Twenty-five years ago Tony Kushner’s Angels in America came to Broadway. It was an audacious work of theater, somehow meshing a realistic depiction of the havoc AIDS wreaks on a body, complex discussions of American political history, pissed-off angels, and Mormonism. The ghost of Ethel Rosenberg was a character, as was Roy Cohn. Gay and straight sex happened onstage. Audiences were confronted with both Kaposi’s Sarcoma lesions and emotional abuse.
And somehow, miraculously, the show was hilarious.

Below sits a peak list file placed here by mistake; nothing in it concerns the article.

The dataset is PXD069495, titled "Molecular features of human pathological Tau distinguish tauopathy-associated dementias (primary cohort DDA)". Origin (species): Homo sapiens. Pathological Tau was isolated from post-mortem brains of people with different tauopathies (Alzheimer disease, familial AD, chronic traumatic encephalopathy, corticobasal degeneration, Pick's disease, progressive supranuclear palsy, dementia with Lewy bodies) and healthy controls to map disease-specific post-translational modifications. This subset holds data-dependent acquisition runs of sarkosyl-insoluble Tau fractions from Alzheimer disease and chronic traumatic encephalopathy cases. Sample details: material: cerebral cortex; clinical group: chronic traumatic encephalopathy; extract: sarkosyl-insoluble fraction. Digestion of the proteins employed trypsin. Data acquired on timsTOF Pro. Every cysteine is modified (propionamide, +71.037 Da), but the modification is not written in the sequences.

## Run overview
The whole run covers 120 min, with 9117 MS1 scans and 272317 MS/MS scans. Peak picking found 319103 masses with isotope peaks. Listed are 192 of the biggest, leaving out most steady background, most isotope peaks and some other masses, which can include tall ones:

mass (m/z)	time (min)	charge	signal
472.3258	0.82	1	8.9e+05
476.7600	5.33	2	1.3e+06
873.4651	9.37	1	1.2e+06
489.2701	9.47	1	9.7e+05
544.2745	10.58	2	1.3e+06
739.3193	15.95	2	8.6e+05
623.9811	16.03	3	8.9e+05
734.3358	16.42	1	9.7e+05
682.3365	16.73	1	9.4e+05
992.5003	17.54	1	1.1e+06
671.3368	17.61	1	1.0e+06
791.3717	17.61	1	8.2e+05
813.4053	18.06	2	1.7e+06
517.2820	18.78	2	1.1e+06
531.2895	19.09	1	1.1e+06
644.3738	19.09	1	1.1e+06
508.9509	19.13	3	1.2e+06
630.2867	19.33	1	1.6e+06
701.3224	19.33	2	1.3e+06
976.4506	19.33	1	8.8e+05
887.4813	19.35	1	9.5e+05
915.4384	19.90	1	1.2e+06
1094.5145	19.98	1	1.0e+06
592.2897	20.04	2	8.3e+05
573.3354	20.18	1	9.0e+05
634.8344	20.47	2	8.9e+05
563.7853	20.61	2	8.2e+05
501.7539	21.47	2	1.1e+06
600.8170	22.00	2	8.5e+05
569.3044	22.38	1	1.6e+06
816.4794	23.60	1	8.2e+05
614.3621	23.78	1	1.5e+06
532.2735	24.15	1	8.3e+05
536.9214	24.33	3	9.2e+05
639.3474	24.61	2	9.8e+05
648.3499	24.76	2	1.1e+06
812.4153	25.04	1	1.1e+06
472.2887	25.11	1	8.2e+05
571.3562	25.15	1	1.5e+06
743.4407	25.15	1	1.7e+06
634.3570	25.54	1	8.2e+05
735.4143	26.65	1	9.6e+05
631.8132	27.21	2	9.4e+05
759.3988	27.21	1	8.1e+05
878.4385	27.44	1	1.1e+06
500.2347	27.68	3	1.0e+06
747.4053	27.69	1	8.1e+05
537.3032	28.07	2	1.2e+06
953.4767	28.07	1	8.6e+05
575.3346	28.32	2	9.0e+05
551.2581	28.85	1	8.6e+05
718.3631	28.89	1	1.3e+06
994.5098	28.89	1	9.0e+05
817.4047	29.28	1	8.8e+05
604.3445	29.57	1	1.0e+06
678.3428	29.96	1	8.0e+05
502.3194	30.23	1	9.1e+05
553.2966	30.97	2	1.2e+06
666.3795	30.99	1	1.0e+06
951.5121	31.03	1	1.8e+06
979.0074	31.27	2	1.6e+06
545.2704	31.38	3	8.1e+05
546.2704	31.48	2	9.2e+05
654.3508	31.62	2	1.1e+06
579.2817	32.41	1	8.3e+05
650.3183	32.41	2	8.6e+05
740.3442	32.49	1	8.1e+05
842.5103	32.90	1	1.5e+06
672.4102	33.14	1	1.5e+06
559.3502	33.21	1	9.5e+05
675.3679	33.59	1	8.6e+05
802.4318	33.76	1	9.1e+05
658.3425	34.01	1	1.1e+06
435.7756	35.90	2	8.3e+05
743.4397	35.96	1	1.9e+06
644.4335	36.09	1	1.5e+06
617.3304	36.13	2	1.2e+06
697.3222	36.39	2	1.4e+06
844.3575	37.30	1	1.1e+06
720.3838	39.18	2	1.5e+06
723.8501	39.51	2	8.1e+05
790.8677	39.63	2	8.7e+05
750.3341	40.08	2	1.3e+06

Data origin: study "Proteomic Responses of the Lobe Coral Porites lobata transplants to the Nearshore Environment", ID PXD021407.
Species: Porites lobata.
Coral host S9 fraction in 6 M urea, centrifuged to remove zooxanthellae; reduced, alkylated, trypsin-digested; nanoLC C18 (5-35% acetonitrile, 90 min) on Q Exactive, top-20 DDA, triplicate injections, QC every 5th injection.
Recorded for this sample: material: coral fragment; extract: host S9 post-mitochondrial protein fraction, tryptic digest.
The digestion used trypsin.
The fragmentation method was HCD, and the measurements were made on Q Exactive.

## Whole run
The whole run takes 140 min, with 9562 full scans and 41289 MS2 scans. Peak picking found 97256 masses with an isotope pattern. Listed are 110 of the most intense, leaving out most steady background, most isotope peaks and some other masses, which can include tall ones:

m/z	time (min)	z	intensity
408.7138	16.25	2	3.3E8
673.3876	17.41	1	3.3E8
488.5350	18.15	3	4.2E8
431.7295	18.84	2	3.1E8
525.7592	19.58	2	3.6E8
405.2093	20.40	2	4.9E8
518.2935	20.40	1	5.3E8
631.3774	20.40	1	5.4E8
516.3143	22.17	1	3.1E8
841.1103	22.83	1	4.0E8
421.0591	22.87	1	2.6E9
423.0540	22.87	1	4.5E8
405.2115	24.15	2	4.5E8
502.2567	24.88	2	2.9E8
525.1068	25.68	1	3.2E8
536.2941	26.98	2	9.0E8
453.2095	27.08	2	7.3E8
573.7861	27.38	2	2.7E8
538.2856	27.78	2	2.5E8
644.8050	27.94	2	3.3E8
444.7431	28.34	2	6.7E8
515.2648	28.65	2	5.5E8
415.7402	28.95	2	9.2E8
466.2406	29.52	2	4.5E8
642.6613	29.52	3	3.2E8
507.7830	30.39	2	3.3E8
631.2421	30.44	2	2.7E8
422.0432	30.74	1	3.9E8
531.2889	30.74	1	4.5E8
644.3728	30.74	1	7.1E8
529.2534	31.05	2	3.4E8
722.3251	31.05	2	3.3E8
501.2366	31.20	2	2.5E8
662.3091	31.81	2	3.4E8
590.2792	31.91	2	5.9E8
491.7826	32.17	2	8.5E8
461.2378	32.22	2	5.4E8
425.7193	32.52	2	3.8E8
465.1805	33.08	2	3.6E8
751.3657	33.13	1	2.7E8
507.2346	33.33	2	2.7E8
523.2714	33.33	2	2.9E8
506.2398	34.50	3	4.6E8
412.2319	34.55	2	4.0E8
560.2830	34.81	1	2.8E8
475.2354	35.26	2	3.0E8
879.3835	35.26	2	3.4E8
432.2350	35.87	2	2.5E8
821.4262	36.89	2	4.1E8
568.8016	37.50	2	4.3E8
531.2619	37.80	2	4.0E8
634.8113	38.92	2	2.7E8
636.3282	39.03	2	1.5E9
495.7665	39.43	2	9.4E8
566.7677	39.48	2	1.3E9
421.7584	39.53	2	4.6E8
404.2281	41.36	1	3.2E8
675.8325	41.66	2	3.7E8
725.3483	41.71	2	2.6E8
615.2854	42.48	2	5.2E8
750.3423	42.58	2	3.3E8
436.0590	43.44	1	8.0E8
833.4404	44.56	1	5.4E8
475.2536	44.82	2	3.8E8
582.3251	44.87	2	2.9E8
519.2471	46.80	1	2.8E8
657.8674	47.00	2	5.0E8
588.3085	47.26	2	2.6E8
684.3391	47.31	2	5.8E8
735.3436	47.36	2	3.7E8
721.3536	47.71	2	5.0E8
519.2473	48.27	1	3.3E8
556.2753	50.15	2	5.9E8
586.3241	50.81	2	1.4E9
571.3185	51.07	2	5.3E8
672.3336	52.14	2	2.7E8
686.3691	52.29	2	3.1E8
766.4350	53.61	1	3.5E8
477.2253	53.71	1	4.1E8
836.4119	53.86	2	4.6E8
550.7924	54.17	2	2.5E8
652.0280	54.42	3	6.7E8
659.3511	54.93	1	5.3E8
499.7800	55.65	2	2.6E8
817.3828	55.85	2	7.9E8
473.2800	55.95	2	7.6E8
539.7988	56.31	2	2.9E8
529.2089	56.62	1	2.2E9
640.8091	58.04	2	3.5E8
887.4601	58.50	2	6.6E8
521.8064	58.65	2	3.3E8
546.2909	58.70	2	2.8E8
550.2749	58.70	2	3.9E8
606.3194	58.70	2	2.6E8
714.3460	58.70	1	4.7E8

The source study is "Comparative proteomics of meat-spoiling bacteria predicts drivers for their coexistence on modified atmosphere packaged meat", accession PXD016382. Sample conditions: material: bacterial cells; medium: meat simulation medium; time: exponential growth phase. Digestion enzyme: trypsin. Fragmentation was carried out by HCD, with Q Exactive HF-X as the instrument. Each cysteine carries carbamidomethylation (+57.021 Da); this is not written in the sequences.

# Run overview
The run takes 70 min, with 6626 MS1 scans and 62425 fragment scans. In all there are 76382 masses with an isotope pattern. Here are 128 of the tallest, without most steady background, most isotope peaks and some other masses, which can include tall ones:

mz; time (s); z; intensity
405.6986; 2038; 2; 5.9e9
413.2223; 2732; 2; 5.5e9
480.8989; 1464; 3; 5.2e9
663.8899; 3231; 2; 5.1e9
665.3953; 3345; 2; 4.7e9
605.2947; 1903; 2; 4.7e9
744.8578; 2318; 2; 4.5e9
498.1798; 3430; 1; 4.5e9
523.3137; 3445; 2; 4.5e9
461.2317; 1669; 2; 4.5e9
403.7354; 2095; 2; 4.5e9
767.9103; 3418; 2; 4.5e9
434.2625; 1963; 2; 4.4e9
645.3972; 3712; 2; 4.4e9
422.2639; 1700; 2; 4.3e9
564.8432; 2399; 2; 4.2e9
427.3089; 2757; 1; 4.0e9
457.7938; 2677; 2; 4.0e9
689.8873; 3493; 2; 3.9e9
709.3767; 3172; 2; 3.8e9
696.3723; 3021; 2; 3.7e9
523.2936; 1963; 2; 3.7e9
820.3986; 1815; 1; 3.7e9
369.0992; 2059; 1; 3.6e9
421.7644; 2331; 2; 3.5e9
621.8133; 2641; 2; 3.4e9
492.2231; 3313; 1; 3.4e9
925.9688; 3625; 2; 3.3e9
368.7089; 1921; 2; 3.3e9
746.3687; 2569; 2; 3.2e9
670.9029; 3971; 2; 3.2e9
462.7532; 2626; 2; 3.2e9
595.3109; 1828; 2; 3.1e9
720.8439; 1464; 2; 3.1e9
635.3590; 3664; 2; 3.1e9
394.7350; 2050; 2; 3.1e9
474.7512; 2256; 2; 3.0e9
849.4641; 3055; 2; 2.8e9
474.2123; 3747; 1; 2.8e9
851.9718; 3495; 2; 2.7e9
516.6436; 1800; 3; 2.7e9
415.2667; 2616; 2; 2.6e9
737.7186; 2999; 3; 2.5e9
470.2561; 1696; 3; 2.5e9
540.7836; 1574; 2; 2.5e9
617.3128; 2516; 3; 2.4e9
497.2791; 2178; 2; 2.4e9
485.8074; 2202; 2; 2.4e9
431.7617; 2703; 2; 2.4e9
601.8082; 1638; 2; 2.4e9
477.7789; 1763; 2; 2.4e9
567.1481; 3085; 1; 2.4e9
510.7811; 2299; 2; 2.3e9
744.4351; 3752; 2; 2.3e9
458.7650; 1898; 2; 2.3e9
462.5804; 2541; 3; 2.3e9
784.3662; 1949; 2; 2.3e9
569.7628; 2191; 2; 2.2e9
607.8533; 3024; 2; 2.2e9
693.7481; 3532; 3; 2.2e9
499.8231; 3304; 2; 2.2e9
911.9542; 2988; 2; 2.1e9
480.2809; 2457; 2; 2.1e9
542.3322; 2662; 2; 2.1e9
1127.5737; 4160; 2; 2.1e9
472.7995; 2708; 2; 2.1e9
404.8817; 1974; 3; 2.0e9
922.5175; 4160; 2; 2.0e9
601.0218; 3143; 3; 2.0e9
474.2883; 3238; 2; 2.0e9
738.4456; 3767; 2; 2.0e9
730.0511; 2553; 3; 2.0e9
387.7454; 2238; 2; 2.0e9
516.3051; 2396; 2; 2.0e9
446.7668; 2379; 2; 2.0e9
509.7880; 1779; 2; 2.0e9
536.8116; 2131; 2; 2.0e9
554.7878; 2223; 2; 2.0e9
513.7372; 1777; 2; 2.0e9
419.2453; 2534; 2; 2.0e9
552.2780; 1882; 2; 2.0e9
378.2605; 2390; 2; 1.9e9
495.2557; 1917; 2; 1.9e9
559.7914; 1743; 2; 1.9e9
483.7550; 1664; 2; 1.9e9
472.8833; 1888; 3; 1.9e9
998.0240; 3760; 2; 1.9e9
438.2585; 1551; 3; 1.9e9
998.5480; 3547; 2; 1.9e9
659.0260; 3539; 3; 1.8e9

Now Isaac Butler and Dan Kois have undertaken the herculean labor of creating an oral history of the play, made up of interviews with hundreds of people, from Kushner himself all the way to college students studying the play. The result is an exhaustive look at creativity and theater that is nearly as exhilarating and fun to read as the play itself.
Let’s begin with a tiny bit of backstory. ...